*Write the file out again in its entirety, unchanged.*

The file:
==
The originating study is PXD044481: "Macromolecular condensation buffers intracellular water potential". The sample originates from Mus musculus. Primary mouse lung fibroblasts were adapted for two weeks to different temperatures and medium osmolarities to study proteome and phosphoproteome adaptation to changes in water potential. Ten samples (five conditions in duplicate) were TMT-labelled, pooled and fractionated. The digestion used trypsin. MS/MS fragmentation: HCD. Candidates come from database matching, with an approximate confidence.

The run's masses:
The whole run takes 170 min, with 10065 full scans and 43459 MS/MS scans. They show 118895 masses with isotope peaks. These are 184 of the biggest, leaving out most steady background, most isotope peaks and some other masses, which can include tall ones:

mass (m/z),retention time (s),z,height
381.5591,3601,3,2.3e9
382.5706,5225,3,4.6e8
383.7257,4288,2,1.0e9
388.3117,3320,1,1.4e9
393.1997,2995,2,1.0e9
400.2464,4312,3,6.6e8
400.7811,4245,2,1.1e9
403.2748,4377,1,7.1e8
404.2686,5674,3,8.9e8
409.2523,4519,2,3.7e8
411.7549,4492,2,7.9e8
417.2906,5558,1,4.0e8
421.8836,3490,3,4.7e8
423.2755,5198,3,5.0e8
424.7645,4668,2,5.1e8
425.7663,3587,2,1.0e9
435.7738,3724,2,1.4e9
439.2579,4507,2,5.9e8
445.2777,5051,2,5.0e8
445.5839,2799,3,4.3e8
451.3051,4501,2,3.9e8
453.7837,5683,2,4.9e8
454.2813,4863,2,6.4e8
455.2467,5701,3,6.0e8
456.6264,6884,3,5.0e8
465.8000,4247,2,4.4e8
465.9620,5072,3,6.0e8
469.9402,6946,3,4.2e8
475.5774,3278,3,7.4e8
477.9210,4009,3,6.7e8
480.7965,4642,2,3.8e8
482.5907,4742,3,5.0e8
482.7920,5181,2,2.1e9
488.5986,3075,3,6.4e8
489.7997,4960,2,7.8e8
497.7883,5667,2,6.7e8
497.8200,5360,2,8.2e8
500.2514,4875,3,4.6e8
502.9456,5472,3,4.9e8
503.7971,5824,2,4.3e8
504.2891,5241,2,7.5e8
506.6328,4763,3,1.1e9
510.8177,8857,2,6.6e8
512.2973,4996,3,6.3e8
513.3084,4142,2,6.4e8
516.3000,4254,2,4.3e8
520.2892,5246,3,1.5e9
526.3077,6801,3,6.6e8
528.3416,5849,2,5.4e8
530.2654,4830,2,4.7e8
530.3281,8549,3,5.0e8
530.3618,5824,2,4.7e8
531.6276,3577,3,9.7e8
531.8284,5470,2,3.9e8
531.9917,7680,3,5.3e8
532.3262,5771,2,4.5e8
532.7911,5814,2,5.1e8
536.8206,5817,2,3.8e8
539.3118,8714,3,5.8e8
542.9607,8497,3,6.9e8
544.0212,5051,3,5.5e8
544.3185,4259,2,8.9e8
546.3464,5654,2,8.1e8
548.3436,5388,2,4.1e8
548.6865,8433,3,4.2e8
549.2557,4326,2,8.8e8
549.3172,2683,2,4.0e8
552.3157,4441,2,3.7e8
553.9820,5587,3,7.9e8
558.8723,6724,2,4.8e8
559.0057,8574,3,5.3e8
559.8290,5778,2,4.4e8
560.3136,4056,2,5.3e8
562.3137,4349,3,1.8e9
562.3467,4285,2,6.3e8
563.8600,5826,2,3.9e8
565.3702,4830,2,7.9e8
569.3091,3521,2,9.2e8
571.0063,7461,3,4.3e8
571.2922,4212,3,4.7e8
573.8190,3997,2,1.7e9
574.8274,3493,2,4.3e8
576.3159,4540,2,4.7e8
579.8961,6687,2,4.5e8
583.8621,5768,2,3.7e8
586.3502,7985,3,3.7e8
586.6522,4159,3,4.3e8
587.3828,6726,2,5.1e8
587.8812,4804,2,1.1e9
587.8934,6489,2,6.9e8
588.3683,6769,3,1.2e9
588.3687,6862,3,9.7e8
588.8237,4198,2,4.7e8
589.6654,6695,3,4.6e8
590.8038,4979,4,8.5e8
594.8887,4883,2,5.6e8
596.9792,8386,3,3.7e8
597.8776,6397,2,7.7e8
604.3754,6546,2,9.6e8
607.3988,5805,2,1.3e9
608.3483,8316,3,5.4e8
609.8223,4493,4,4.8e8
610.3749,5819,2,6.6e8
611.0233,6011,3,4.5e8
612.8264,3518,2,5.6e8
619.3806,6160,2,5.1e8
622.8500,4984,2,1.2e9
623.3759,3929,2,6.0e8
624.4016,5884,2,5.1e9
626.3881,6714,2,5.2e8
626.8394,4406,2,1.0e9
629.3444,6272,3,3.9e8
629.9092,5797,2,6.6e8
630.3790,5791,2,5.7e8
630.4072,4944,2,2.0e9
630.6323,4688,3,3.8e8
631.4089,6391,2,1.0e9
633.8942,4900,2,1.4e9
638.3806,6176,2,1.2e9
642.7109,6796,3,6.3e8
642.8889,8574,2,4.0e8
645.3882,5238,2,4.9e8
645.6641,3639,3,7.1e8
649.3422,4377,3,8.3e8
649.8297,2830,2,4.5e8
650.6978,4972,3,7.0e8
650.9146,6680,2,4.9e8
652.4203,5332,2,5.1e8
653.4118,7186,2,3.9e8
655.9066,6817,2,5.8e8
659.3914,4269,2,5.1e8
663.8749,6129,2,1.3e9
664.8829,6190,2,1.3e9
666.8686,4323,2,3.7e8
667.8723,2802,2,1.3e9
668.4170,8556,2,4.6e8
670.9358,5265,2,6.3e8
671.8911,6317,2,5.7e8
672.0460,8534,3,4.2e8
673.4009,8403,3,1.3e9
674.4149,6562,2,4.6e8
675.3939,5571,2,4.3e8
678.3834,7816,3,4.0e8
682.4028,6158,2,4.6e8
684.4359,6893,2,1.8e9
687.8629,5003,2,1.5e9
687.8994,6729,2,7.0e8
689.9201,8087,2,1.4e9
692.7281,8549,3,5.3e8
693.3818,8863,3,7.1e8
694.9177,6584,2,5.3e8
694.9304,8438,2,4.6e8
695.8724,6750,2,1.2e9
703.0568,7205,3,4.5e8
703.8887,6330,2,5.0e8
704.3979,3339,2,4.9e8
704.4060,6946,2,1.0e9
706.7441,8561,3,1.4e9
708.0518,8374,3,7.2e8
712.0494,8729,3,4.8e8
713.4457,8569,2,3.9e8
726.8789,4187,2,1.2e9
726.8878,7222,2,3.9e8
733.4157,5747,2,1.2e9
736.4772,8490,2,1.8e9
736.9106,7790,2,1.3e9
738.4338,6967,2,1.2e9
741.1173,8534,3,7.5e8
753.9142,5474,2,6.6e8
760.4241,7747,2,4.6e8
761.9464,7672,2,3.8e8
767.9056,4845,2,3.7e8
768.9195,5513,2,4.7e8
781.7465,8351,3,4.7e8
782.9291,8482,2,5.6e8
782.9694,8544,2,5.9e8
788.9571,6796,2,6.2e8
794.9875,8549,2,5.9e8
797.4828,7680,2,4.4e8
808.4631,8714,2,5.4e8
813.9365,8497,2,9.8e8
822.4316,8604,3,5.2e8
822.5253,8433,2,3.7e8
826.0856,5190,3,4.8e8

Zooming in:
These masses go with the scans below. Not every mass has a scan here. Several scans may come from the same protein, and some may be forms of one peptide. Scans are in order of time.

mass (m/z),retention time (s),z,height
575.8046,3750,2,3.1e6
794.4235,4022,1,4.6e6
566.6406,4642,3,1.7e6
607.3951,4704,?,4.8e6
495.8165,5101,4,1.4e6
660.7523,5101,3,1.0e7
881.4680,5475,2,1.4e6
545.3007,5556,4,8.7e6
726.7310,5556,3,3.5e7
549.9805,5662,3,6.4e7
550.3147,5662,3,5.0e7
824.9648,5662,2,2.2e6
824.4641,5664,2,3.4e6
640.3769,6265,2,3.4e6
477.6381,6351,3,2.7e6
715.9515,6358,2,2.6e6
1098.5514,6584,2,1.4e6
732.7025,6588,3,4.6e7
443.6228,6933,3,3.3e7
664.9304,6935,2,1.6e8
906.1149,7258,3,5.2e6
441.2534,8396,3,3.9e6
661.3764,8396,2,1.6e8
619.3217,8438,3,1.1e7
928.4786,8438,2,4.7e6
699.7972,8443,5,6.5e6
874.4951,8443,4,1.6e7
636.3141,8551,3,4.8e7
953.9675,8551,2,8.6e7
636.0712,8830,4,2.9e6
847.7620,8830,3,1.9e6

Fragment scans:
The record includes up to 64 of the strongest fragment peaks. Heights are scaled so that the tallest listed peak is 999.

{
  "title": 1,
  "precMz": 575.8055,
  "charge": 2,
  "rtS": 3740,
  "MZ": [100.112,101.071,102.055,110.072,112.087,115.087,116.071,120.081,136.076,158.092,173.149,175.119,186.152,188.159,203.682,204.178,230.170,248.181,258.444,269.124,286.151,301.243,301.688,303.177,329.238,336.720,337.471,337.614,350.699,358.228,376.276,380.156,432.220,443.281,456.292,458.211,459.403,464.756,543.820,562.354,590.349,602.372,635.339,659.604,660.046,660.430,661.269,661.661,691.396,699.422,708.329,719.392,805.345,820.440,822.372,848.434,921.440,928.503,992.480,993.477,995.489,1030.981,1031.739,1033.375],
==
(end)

The originating study is PXD044481: "Macromolecular condensation buffers intracellular water potential". The sample originates from Mus musculus. Primary mouse lung fibroblasts were adapted for two weeks to different temperatures and medium osmolarities to study proteome and phosphoproteome adaptation to changes in water potential. Ten samples (five conditions in duplicate) were TMT-labelled, pooled and fractionated. The digestion used trypsin. MS/MS fragmentation: HCD. Candidates come from database matching, with an approximate confidence.

The run's masses:
The whole run takes 170 min, with 10065 full scans and 43459 MS/MS scans. They show 118895 masses with isotope peaks. These are 184 of the biggest, leaving out most steady background, most isotope peaks and some other masses, which can include tall ones:

mass (m/z),retention time (s),z,height
381.5591,3601,3,2.3e9
382.5706,5225,3,4.6e8
383.7257,4288,2,1.0e9
388.3117,3320,1,1.4e9
393.1997,2995,2,1.0e9
400.2464,4312,3,6.6e8
400.7811,4245,2,1.1e9
403.2748,4377,1,7.1e8
404.2686,5674,3,8.9e8
409.2523,4519,2,3.7e8
411.7549,4492,2,7.9e8
417.2906,5558,1,4.0e8
421.8836,3490,3,4.7e8
423.2755,5198,3,5.0e8
424.7645,4668,2,5.1e8
425.7663,3587,2,1.0e9
435.7738,3724,2,1.4e9
439.2579,4507,2,5.9e8
445.2777,5051,2,5.0e8
445.5839,2799,3,4.3e8
451.3051,4501,2,3.9e8
453.7837,5683,2,4.9e8
454.2813,4863,2,6.4e8
455.2467,5701,3,6.0e8
456.6264,6884,3,5.0e8
465.8000,4247,2,4.4e8
465.9620,5072,3,6.0e8
469.9402,6946,3,4.2e8
475.5774,3278,3,7.4e8
477.9210,4009,3,6.7e8
480.7965,4642,2,3.8e8
482.5907,4742,3,5.0e8
482.7920,5181,2,2.1e9
488.5986,3075,3,6.4e8
489.7997,4960,2,7.8e8
497.7883,5667,2,6.7e8
497.8200,5360,2,8.2e8
500.2514,4875,3,4.6e8
502.9456,5472,3,4.9e8
503.7971,5824,2,4.3e8
504.2891,5241,2,7.5e8
506.6328,4763,3,1.1e9
510.8177,8857,2,6.6e8
512.2973,4996,3,6.3e8
513.3084,4142,2,6.4e8
516.3000,4254,2,4.3e8
520.2892,5246,3,1.5e9
526.3077,6801,3,6.6e8
528.3416,5849,2,5.4e8
530.2654,4830,2,4.7e8
530.3281,8549,3,5.0e8
530.3618,5824,2,4.7e8
531.6276,3577,3,9.7e8
531.8284,5470,2,3.9e8
531.9917,7680,3,5.3e8
532.3262,5771,2,4.5e8
532.7911,5814,2,5.1e8
536.8206,5817,2,3.8e8
539.3118,8714,3,5.8e8
542.9607,8497,3,6.9e8
544.0212,5051,3,5.5e8
544.3185,4259,2,8.9e8
546.3464,5654,2,8.1e8
548.3436,5388,2,4.1e8
548.6865,8433,3,4.2e8
549.2557,4326,2,8.8e8
549.3172,2683,2,4.0e8
552.3157,4441,2,3.7e8
553.9820,5587,3,7.9e8
558.8723,6724,2,4.8e8
559.0057,8574,3,5.3e8
559.8290,5778,2,4.4e8
560.3136,4056,2,5.3e8
562.3137,4349,3,1.8e9
562.3467,4285,2,6.3e8
563.8600,5826,2,3.9e8
565.3702,4830,2,7.9e8
569.3091,3521,2,9.2e8
571.0063,7461,3,4.3e8
571.2922,4212,3,4.7e8
573.8190,3997,2,1.7e9
574.8274,3493,2,4.3e8
576.3159,4540,2,4.7e8
579.8961,6687,2,4.5e8
583.8621,5768,2,3.7e8
586.3502,7985,3,3.7e8
586.6522,4159,3,4.3e8
587.3828,6726,2,5.1e8
587.8812,4804,2,1.1e9
587.8934,6489,2,6.9e8
588.3683,6769,3,1.2e9
588.3687,6862,3,9.7e8
588.8237,4198,2,4.7e8
589.6654,6695,3,4.6e8
590.8038,4979,4,8.5e8
594.8887,4883,2,5.6e8
596.9792,8386,3,3.7e8
597.8776,6397,2,7.7e8
604.3754,6546,2,9.6e8
607.3988,5805,2,1.3e9
608.3483,8316,3,5.4e8
609.8223,4493,4,4.8e8
610.3749,5819,2,6.6e8
611.0233,6011,3,4.5e8
612.8264,3518,2,5.6e8
619.3806,6160,2,5.1e8
622.8500,4984,2,1.2e9
623.3759,3929,2,6.0e8
624.4016,5884,2,5.1e9
626.3881,6714,2,5.2e8
626.8394,4406,2,1.0e9
629.3444,6272,3,3.9e8
629.9092,5797,2,6.6e8
630.3790,5791,2,5.7e8
630.4072,4944,2,2.0e9
630.6323,4688,3,3.8e8
631.4089,6391,2,1.0e9
633.8942,4900,2,1.4e9
638.3806,6176,2,1.2e9
642.7109,6796,3,6.3e8
642.8889,8574,2,4.0e8
645.3882,5238,2,4.9e8
645.6641,3639,3,7.1e8
649.3422,4377,3,8.3e8
649.8297,2830,2,4.5e8
650.6978,4972,3,7.0e8
650.9146,6680,2,4.9e8
652.4203,5332,2,5.1e8
653.4118,7186,2,3.9e8
655.9066,6817,2,5.8e8
659.3914,4269,2,5.1e8
663.8749,6129,2,1.3e9
664.8829,6190,2,1.3e9
666.8686,4323,2,3.7e8
667.8723,2802,2,1.3e9
668.4170,8556,2,4.6e8
670.9358,5265,2,6.3e8
671.8911,6317,2,5.7e8
672.0460,8534,3,4.2e8
673.4009,8403,3,1.3e9
674.4149,6562,2,4.6e8
675.3939,5571,2,4.3e8
678.3834,7816,3,4.0e8
682.4028,6158,2,4.6e8
684.4359,6893,2,1.8e9
687.8629,5003,2,1.5e9
687.8994,6729,2,7.0e8
689.9201,8087,2,1.4e9
692.7281,8549,3,5.3e8
693.3818,8863,3,7.1e8
694.9177,6584,2,5.3e8
694.9304,8438,2,4.6e8
695.8724,6750,2,1.2e9
703.0568,7205,3,4.5e8
703.8887,6330,2,5.0e8
704.3979,3339,2,4.9e8
704.4060,6946,2,1.0e9
706.7441,8561,3,1.4e9
708.0518,8374,3,7.2e8
712.0494,8729,3,4.8e8
713.4457,8569,2,3.9e8
726.8789,4187,2,1.2e9
726.8878,7222,2,3.9e8
733.4157,5747,2,1.2e9
736.4772,8490,2,1.8e9
736.9106,7790,2,1.3e9
738.4338,6967,2,1.2e9
741.1173,8534,3,7.5e8
753.9142,5474,2,6.6e8
760.4241,7747,2,4.6e8
761.9464,7672,2,3.8e8
767.9056,4845,2,3.7e8
768.9195,5513,2,4.7e8
781.7465,8351,3,4.7e8
782.9291,8482,2,5.6e8
782.9694,8544,2,5.9e8
788.9571,6796,2,6.2e8
794.9875,8549,2,5.9e8
797.4828,7680,2,4.4e8
808.4631,8714,2,5.4e8
813.9365,8497,2,9.8e8
822.4316,8604,3,5.2e8
822.5253,8433,2,3.7e8
826.0856,5190,3,4.8e8

Zooming in:
These masses go with the scans below. Not every mass has a scan here. Several scans may come from the same protein, and some may be forms of one peptide. Scans are in order of time.

mass (m/z),retention time (s),z,height
575.8046,3750,2,3.1e6
794.4235,4022,1,4.6e6
566.6406,4642,3,1.7e6
607.3951,4704,?,4.8e6
495.8165,5101,4,1.4e6
660.7523,5101,3,1.0e7
881.4680,5475,2,1.4e6
545.3007,5556,4,8.7e6
726.7310,5556,3,3.5e7
549.9805,5662,3,6.4e7
550.3147,5662,3,5.0e7
824.9648,5662,2,2.2e6
824.4641,5664,2,3.4e6
640.3769,6265,2,3.4e6
477.6381,6351,3,2.7e6
715.9515,6358,2,2.6e6
1098.5514,6584,2,1.4e6
732.7025,6588,3,4.6e7
443.6228,6933,3,3.3e7
664.9304,6935,2,1.6e8
906.1149,7258,3,5.2e6
441.2534,8396,3,3.9e6
661.3764,8396,2,1.6e8
619.3217,8438,3,1.1e7
928.4786,8438,2,4.7e6
699.7972,8443,5,6.5e6
874.4951,8443,4,1.6e7
636.3141,8551,3,4.8e7
953.9675,8551,2,8.6e7
636.0712,8830,4,2.9e6
847.7620,8830,3,1.9e6

Fragment scans:
The record includes up to 64 of the strongest fragment peaks. Heights are scaled so that the tallest listed peak is 999.

{
  "title": 1,
  "precMz": 575.8055,
  "charge": 2,
  "rtS": 3740,
  "MZ": [100.112,101.071,102.055,110.072,112.087,115.087,116.071,120.081,136.076,158.092,173.149,175.119,186.152,188.159,203.682,204.178,230.170,248.181,258.444,269.124,286.151,301.243,301.688,303.177,329.238,336.720,337.471,337.614,350.699,358.228,376.276,380.156,432.220,443.281,456.292,458.211,459.403,464.756,543.820,562.354,590.349,602.372,635.339,659.604,660.046,660.430,661.269,661.661,691.396,699.422,708.329,719.392,805.345,820.440,822.372,848.434,921.440,928.503,992.480,993.477,995.489,1030.981,1031.739,1033.375],